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Eat. Train. Race. Travel.

Welcome to Athlete Food - our continuous adventure to seek out healthy food around the globe and at our own dinner tables. Hope you are inspired to get on a plane or get out the plates and cook a healthy dinner tonight!

Smoky Sweet Potato Soup: Don’t Dis Lunch. It has feelings, too


Lunch. It needs to happen. It needs to be hearty. Scrimping on it leads to overconsumption of chocolate, 4 pm-mochas, and Cabot Clothbound cheddar. And yet…we so love to convince ourselves that that leftover half of a sweet potato and last slice of turkey, eaten standing up, is enough, thanks, we just need to get back to the day.

This fall we’re treating lunch to the same planning and thoughtfulness as we do breakfast and dinner. We’ll each present our own strategy for transforming our midday meal from a few bites of whatever is easiest to an Athlete Food power meal. We’ll include recipe links and recipe tweaks to crank up the nutrition or tone down the heaviness to make a meal more lunch-able.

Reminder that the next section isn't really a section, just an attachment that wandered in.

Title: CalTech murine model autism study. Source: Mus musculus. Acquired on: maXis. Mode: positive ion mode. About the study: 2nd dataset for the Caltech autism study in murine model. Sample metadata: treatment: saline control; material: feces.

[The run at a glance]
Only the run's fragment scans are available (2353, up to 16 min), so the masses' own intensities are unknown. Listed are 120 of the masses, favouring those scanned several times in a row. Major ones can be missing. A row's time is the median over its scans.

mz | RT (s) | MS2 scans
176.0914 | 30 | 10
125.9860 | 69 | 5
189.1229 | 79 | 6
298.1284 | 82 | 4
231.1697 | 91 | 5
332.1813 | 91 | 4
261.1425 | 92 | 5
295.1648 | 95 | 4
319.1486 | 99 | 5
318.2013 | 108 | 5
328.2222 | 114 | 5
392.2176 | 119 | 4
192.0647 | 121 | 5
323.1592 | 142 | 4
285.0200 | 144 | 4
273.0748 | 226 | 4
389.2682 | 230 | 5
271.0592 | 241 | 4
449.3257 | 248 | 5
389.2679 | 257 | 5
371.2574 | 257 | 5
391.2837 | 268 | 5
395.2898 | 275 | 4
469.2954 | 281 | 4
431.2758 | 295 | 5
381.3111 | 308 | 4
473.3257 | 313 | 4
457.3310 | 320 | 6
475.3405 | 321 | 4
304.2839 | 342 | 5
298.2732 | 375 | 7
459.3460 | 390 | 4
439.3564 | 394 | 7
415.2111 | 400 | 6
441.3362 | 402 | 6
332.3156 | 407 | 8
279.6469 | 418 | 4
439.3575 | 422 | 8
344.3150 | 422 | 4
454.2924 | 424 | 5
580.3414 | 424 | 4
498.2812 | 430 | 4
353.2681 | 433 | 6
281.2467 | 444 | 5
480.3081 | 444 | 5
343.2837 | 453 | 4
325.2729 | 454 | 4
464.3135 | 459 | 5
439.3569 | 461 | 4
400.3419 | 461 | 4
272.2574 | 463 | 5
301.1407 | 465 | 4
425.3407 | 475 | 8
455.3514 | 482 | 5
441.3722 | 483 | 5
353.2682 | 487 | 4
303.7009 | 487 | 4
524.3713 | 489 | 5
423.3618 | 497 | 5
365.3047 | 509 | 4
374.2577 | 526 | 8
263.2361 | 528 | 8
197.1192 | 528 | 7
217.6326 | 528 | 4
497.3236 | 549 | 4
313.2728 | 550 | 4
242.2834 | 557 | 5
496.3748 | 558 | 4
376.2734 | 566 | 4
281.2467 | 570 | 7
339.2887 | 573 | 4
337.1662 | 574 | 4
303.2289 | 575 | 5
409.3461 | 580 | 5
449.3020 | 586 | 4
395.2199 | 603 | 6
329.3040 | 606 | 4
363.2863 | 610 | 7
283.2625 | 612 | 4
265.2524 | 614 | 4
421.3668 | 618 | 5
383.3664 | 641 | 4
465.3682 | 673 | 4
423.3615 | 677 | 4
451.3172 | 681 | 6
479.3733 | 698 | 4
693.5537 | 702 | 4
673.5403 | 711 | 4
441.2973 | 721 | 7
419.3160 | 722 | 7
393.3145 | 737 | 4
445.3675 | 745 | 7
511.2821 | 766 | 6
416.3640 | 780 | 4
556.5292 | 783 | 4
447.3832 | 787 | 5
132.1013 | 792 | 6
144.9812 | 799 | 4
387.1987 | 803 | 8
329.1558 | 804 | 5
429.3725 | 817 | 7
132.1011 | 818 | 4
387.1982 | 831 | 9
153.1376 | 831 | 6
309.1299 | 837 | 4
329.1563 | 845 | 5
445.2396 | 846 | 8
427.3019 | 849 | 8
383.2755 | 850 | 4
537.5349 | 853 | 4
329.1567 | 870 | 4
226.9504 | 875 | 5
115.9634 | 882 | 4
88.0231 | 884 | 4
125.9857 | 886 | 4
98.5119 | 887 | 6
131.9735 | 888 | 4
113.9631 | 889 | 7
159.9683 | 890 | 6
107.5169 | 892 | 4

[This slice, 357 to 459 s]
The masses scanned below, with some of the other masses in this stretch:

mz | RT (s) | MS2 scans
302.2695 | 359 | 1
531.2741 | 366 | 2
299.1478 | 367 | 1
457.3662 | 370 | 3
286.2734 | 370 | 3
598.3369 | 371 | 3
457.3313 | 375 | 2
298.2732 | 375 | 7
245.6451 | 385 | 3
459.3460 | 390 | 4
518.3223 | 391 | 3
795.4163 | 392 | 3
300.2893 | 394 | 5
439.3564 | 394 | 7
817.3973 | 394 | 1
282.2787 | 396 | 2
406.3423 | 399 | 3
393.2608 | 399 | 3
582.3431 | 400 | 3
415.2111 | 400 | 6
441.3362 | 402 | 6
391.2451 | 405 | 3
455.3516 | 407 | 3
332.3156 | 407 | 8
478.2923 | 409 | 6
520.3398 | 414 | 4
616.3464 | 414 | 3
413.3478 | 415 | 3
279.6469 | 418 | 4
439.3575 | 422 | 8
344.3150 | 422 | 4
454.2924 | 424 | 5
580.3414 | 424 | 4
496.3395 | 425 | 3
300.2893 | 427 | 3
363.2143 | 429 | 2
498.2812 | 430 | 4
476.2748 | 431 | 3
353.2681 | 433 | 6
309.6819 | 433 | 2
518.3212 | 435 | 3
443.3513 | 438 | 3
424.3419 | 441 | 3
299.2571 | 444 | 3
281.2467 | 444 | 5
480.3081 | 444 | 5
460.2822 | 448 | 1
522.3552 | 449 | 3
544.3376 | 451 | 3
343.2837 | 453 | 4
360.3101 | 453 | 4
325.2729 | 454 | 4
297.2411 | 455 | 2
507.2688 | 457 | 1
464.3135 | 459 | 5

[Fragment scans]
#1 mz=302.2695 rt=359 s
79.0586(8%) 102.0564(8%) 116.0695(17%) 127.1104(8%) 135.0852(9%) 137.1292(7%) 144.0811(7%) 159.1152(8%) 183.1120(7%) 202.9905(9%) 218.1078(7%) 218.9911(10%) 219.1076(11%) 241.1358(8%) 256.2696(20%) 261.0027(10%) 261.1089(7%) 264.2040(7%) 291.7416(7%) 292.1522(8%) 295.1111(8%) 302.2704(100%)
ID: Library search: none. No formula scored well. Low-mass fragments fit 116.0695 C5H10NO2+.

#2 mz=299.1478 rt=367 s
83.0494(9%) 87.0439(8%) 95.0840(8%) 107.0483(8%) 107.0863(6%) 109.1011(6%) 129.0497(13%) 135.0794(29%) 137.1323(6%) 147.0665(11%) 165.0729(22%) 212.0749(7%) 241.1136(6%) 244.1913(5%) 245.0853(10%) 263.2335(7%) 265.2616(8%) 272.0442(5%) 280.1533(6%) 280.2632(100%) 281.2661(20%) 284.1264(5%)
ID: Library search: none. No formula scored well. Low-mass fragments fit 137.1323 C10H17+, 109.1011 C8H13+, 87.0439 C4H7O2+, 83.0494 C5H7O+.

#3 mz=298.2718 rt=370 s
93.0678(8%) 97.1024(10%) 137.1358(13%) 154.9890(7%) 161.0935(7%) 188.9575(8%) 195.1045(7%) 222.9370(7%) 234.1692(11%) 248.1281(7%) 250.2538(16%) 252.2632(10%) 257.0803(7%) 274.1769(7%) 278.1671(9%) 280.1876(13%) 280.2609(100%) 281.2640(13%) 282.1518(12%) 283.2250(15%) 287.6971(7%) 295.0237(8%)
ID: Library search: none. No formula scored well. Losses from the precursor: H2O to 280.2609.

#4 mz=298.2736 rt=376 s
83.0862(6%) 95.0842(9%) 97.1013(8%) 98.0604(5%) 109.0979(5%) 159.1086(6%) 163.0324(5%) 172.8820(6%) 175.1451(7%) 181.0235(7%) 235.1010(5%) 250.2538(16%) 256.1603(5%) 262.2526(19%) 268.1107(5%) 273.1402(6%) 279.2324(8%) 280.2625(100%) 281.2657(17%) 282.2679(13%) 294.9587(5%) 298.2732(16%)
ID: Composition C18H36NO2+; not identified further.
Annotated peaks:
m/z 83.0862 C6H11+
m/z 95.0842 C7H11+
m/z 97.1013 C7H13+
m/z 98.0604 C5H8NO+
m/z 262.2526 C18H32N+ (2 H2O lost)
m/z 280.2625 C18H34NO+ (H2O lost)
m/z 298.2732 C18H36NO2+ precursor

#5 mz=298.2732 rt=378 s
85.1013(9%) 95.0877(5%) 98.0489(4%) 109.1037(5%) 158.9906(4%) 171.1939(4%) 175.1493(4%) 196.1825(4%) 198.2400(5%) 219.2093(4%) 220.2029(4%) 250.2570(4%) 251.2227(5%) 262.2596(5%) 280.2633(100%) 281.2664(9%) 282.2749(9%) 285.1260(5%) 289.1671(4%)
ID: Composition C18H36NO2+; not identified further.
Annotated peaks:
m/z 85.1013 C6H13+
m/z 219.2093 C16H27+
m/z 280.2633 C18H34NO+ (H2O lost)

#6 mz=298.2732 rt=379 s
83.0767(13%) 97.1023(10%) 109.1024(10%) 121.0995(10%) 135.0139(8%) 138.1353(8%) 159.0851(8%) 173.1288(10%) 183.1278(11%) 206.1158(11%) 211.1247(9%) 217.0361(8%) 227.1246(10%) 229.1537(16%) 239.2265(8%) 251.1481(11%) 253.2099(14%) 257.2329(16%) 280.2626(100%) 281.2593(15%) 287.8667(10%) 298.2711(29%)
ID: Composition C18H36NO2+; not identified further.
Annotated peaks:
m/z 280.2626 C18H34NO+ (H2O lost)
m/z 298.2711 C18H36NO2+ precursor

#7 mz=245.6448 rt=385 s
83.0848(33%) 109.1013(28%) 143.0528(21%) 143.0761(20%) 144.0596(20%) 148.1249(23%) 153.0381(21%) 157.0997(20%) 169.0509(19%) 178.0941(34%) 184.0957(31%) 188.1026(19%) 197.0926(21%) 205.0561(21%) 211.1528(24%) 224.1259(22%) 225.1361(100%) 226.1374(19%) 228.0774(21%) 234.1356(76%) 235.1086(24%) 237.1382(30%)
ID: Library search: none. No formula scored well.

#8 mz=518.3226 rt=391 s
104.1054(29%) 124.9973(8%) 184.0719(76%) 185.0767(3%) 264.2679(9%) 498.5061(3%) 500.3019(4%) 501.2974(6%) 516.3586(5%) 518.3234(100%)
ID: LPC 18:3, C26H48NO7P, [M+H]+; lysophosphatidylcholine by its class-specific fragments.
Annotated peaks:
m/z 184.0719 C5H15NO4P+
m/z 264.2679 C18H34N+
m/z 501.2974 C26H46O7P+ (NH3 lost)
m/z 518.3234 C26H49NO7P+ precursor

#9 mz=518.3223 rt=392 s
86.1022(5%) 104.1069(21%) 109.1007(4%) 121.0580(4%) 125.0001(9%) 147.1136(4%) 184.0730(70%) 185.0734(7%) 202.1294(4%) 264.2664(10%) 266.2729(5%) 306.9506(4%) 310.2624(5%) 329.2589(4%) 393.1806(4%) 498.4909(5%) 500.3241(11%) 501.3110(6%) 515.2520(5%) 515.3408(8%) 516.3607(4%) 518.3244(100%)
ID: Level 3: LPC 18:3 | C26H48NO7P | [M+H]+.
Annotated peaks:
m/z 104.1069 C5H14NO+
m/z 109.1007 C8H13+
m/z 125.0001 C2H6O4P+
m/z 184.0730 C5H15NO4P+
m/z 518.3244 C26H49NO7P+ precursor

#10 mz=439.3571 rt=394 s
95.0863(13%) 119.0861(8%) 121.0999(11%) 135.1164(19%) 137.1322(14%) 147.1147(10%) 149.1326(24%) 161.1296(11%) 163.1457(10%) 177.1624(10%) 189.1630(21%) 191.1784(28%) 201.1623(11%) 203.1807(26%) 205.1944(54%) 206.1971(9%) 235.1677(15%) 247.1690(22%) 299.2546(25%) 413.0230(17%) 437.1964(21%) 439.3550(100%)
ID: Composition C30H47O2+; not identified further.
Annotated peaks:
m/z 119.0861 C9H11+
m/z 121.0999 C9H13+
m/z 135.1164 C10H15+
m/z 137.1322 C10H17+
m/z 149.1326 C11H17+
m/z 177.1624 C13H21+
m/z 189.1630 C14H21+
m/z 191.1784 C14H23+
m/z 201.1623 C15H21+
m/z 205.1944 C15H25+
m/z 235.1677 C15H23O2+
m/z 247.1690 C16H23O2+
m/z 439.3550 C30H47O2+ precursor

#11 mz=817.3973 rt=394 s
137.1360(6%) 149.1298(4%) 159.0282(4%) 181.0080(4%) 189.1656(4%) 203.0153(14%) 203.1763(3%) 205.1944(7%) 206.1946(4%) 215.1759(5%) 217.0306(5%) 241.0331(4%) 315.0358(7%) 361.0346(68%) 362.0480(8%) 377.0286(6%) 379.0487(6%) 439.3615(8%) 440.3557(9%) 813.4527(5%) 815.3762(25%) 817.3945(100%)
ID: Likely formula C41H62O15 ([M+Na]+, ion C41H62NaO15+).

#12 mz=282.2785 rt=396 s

The Strategy: Cook big batches. 

The problem: My workdays end early at 2:30 or 3:30 pm, since I pick up my kids. I try to meet a friend for lunch out about once a week, since I spend way, way too much time in my house. But on the other days, lunch feels like a nuisance; it’s a hunger I have to tend to in order to be productive for another hour or two. About the most time-consuming task I’ll take on for lunch is scrambling an egg. So even composing a salad is sometimes an impediment to me eating a real meal. True confession: I frequently consume lunch in under 10 minutes.

The Plan: Cook a big batch of something on Sunday or Monday and eat it all week. In late-fall and winter, soup is my girl Friday.

The Tweak: The smoky sweet potato soup I relied on last fall for weekend meals converts perfectly to a lunch solution. It’s easy to make a huge batch, and the flavors intensify with time. Cooking it doesn’t take much effort—just planning for enough time to bake the sweet potatoes. Though with the football-sized potatoes we’re getting here in Nashville this fall, that can be as long as an hour and a half.

The only change I’m making this year is to replace the sausage with a seed mix. I used some of everything in my pantry: salted sunflower, raw pumpkin, chia, and sesame seeds, but any combination will do. My goal was to make the soup hearty, but meatless, since my family’s cold-weather meals tend toward egg-and-sausage and meatballs and bison nachos.

More recipes: I have plans to try the seed mix over gingery butternut squash soup and a warm version of Bec’s beet soup.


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